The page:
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A Former Intern’s Reaction to the Worst Healthcare Policy in a Generation

Note: The views and opinions expressed here are those of the author and should not be assumed to reflect the views of Deep South Voice or its affiliates.

U.S. Senator Bill Cassidy (R-LA) with intern Nick de Castro. Photo courtesy of Nick de Castro.

I was one of the 712,379 people who cast a vote for Senator William Cassidy in November 2014. In June of 2015, I travelled to our Nation’s Capital to intern with Senator Cassidy and help him do the good work of the people of Louisiana.

As a political nut, the idea of working with an actual United States Senator was both exciting, intimidating, and terrifying all at once. I envisioned these senators as titanic ironmen, with complimentary egos and tempers. In the case of Senator Cassidy, who insisted we just call him “Bill,” I could not have been any more wrong.

The man I worked for was easily the kindest, most genuine, and good-natured legislator I have ever met. He needed to ask my name once, and only once. He loved his interns, and strove at every opportunity to get to know us, and involve us in the legislative process (I myself wrote a 5-page official policy recommendation for him concerning a vote on some EPA regulations). My experience in his office could not be described as anything other than one of the best summers of my life.

A lot has changed since then. I left the Republican Party shortly after my time in DC. Simply put, the Party had abandoned every value I thought it held, and I also came to realize that my own worldview was significantly different than that of the Party I had essentially been told to support from an early age. I voted for Bernie in the 2016 primary, and for Hillary Clinton in the general election after that. Despite my estrangement from the GOP, I can still recognize goodness and decency in anyone of any ideology, and Bill Cassidy is absolutely nothing if not a good and decent man.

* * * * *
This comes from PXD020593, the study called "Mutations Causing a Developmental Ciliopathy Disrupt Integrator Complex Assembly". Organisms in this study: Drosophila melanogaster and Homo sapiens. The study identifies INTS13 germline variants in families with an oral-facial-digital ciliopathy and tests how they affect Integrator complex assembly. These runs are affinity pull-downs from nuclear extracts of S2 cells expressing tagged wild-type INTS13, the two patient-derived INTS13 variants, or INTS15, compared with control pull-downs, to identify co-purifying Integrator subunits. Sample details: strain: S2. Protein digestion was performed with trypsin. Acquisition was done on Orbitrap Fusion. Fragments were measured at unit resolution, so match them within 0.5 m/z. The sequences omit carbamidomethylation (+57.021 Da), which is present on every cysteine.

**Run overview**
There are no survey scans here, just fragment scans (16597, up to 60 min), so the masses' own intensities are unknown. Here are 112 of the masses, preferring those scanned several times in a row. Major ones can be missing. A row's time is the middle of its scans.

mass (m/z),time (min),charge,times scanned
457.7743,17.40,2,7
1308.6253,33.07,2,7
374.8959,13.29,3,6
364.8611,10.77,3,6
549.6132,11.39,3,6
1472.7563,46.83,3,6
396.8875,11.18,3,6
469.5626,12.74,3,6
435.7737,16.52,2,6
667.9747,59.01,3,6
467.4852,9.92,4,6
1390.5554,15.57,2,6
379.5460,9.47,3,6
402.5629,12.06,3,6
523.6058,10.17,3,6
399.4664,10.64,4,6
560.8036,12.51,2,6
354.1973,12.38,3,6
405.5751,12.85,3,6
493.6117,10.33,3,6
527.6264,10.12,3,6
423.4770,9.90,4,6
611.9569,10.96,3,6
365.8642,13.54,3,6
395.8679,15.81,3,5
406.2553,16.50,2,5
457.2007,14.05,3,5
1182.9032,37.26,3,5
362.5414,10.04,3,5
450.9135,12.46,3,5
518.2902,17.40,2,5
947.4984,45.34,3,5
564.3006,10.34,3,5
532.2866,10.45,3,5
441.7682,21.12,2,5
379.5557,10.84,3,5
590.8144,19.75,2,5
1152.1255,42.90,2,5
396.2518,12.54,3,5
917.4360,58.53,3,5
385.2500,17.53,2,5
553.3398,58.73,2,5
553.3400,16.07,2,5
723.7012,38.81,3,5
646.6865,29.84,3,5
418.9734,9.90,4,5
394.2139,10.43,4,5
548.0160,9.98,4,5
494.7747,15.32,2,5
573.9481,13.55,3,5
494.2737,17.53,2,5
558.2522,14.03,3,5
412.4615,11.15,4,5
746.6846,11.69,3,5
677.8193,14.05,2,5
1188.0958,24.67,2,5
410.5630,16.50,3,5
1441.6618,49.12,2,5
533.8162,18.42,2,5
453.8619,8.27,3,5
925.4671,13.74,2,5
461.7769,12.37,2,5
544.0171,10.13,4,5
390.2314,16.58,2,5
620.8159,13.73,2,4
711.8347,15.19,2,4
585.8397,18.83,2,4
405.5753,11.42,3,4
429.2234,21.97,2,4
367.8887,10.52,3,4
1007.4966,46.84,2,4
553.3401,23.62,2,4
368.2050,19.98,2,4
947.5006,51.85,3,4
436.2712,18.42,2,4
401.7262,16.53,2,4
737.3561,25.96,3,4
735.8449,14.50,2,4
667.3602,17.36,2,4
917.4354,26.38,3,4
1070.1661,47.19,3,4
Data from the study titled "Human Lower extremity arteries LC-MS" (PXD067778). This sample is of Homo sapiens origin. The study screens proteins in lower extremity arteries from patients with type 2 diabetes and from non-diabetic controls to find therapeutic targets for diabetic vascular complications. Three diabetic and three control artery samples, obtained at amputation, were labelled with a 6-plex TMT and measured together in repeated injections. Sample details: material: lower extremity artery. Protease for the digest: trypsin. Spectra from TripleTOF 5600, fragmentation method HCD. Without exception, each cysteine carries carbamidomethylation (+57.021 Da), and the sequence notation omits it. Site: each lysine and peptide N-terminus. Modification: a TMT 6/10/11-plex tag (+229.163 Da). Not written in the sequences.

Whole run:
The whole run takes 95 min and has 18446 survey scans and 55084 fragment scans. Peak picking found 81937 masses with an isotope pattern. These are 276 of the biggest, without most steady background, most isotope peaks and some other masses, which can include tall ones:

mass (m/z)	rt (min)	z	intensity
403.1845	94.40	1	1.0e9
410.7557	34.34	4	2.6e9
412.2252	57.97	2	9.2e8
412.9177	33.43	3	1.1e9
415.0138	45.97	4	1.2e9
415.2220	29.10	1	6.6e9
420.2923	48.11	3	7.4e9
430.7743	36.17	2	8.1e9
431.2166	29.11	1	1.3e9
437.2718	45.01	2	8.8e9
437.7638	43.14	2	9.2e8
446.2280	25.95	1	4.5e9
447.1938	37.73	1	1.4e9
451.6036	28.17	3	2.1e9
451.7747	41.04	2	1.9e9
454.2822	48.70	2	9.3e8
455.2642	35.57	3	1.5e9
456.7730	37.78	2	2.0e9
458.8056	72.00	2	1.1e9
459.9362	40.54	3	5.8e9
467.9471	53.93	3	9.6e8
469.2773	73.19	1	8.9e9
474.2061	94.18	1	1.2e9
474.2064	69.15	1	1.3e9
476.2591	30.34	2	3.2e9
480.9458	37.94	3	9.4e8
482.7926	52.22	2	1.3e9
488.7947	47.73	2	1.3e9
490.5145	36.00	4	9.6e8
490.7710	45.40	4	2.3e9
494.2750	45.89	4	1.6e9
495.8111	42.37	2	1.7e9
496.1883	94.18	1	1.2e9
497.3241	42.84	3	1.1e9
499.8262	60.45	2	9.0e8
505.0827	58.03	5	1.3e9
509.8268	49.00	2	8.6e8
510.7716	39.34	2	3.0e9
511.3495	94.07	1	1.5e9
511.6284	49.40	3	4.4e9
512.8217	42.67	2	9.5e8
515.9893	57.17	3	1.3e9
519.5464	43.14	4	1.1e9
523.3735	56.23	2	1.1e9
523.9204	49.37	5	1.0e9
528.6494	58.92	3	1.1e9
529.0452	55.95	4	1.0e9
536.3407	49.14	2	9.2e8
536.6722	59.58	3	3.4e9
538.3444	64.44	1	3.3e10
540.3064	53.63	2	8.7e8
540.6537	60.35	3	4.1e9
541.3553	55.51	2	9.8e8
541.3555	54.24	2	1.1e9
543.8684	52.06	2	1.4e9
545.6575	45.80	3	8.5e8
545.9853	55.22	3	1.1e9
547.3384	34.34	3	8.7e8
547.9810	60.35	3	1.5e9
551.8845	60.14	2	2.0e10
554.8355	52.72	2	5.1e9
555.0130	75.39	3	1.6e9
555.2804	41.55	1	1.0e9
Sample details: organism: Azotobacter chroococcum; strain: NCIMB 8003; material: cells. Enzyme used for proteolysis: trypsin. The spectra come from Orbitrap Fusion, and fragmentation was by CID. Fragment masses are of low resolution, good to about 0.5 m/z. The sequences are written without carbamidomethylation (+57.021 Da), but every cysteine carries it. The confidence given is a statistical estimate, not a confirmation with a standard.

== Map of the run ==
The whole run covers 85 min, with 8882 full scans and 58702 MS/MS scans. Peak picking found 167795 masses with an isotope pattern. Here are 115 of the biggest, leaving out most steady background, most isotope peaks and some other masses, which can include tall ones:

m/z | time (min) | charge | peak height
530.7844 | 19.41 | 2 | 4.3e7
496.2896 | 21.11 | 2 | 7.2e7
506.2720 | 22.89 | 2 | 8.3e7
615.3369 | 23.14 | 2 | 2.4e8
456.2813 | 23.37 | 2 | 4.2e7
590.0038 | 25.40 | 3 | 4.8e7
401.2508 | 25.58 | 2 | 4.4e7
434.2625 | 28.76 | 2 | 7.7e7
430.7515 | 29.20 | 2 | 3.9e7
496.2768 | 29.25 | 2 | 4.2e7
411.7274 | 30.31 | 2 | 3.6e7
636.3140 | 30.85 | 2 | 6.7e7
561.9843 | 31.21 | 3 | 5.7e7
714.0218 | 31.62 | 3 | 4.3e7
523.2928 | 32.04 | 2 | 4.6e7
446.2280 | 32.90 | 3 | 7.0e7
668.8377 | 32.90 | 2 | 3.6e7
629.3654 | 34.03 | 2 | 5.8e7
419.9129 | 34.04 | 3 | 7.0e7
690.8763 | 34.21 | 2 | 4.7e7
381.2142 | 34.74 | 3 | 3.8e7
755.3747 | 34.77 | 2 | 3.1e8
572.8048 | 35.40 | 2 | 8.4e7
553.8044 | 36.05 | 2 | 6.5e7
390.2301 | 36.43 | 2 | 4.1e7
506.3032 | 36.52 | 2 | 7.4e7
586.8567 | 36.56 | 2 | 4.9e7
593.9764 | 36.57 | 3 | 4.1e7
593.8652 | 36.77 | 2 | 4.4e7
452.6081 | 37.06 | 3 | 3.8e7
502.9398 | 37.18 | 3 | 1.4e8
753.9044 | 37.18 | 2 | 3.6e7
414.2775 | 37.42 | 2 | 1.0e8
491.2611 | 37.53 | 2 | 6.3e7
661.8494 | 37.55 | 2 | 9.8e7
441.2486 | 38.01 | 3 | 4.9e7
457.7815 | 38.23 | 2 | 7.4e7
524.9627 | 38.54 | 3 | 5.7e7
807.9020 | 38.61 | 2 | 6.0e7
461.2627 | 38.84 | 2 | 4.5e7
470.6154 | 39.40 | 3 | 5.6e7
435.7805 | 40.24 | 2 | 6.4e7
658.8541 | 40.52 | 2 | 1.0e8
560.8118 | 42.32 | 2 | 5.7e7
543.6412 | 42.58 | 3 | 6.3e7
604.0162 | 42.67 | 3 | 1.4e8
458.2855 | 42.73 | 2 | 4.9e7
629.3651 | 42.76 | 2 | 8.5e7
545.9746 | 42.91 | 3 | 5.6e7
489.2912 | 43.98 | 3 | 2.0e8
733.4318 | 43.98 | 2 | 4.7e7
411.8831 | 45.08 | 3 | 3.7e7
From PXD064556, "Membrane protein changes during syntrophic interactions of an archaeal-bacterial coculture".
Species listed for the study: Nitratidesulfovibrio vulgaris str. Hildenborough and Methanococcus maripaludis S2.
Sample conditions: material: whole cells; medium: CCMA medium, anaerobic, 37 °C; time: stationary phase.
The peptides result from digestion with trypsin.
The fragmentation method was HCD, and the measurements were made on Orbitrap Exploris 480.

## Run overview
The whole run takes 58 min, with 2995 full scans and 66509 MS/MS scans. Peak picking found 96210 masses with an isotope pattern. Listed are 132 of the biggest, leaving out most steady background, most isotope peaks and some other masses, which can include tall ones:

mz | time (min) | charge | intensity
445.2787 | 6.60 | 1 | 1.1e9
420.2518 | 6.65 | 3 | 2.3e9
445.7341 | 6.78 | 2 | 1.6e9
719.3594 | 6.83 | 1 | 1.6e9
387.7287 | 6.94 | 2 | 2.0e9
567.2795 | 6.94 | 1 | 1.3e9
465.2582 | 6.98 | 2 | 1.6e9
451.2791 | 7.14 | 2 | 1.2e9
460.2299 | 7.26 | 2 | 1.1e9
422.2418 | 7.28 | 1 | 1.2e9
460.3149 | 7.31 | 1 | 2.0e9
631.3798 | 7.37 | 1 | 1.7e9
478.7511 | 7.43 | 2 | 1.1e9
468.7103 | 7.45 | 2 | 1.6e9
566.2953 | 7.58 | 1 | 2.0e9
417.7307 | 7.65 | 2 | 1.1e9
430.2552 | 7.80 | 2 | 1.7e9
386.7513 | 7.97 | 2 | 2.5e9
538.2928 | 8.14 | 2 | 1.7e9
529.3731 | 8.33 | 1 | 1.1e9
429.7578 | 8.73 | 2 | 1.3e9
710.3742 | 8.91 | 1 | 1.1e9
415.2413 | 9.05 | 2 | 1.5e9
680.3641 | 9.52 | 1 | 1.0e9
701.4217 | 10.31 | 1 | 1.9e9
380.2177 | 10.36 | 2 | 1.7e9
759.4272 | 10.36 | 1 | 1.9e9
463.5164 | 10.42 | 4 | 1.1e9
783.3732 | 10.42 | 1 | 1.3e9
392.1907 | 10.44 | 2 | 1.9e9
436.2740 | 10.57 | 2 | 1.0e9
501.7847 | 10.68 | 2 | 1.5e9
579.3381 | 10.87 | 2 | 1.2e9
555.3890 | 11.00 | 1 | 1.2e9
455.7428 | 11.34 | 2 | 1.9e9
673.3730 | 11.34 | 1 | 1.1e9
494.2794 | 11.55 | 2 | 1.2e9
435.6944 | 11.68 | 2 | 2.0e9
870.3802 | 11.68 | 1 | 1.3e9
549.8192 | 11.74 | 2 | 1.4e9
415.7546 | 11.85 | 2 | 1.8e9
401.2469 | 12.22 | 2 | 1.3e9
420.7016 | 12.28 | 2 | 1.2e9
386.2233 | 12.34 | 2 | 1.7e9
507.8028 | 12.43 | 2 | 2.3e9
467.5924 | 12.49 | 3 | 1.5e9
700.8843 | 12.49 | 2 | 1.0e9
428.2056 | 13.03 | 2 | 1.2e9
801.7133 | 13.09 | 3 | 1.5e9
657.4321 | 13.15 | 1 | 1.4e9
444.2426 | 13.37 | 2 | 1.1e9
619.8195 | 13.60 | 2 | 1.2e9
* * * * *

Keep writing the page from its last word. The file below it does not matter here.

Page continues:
That is why I was so surprised to see that he not only sponsors this monstrous abhorrence of greed and death conveniently disguised as a healthcare bill — he is its principle architect.

There is no way to mince words about it: this bill is objectively horrible, and the processes by which the GOP is attempting to make it law are even worse. Again, behind closed doors, Republicans are attempting to reshape one sixth of our economy: not by expanding healthcare, but rather by carving it apart like an old mare at the mercy of the knacker.

This bill is worse than all of the previous attempts by Republicans to take away Americans’ healthcare: setting lifetime caps, higher premiums, no protections for those with preexisting conditions, and the total elimination of Medicaid as we know it through a block grant program. It beats down the everyman for the benefit of the aristocratically wealthy and elite. It is, in a word, un-American.

“This bill is objectively horrible . . . It is, in a word, unAmerican.”

This bill is opposed by every major nonprofit disease research foundation in the United States, and will most likely be set to double premiums and remove at least 24 million people from their health plans. It won’t even be scored by the CBO before a potential vote, so the numbers could be even worse; some estimate as high as 30 million could lose coverage.

How big is 24 million? To put that in perspective, 24 million hours ago, it was the first quarter of the 8th century BCE. Now think of the 24 million Americans whose lives are about to be made indescribably harder, and in many cases, shorter because of this cruelty.

Senator Cassidy isn’t just a summer employer of mine; he is also a doctor. I am not a doctor, nor have I ever trained to be one, but even I know the greatest of the tenants commanded by Hippocrates is to first, do no harm. I shudder to even fathom that we have entered a time so depraved that a reasonable and empathetic mind would not consider the outcome of this legislation to be anything other than harm in the most egregious sense.

The Budget Reconciliation window to pass legislation without cloture expires on September 30. Republicans have nine days to pass this bill: nine days that could be spent funding the government, passing a budget, raising the debt ceiling, working on tax reform, fixing the broken immigration system, reforming the department of Veterans Affairs, reducing human trafficking, or working on any other productive alternative to this flagrant affront to basic human decency.

Take note of this telephone number: (202)-224-3121. This is the number of the US Capitol Switchboard. Call your senators. Make this week a living hell for them. Remind them why they failed to take away healthcare four times already. The people do not want this.

As an American, I am appalled. As a native son of Louisiana, I am ashamed. Even so, the good people of Louisiana shouldn’t have to be ashamed of their senator, for above all else, Bill Cassidy should be ashamed of himself.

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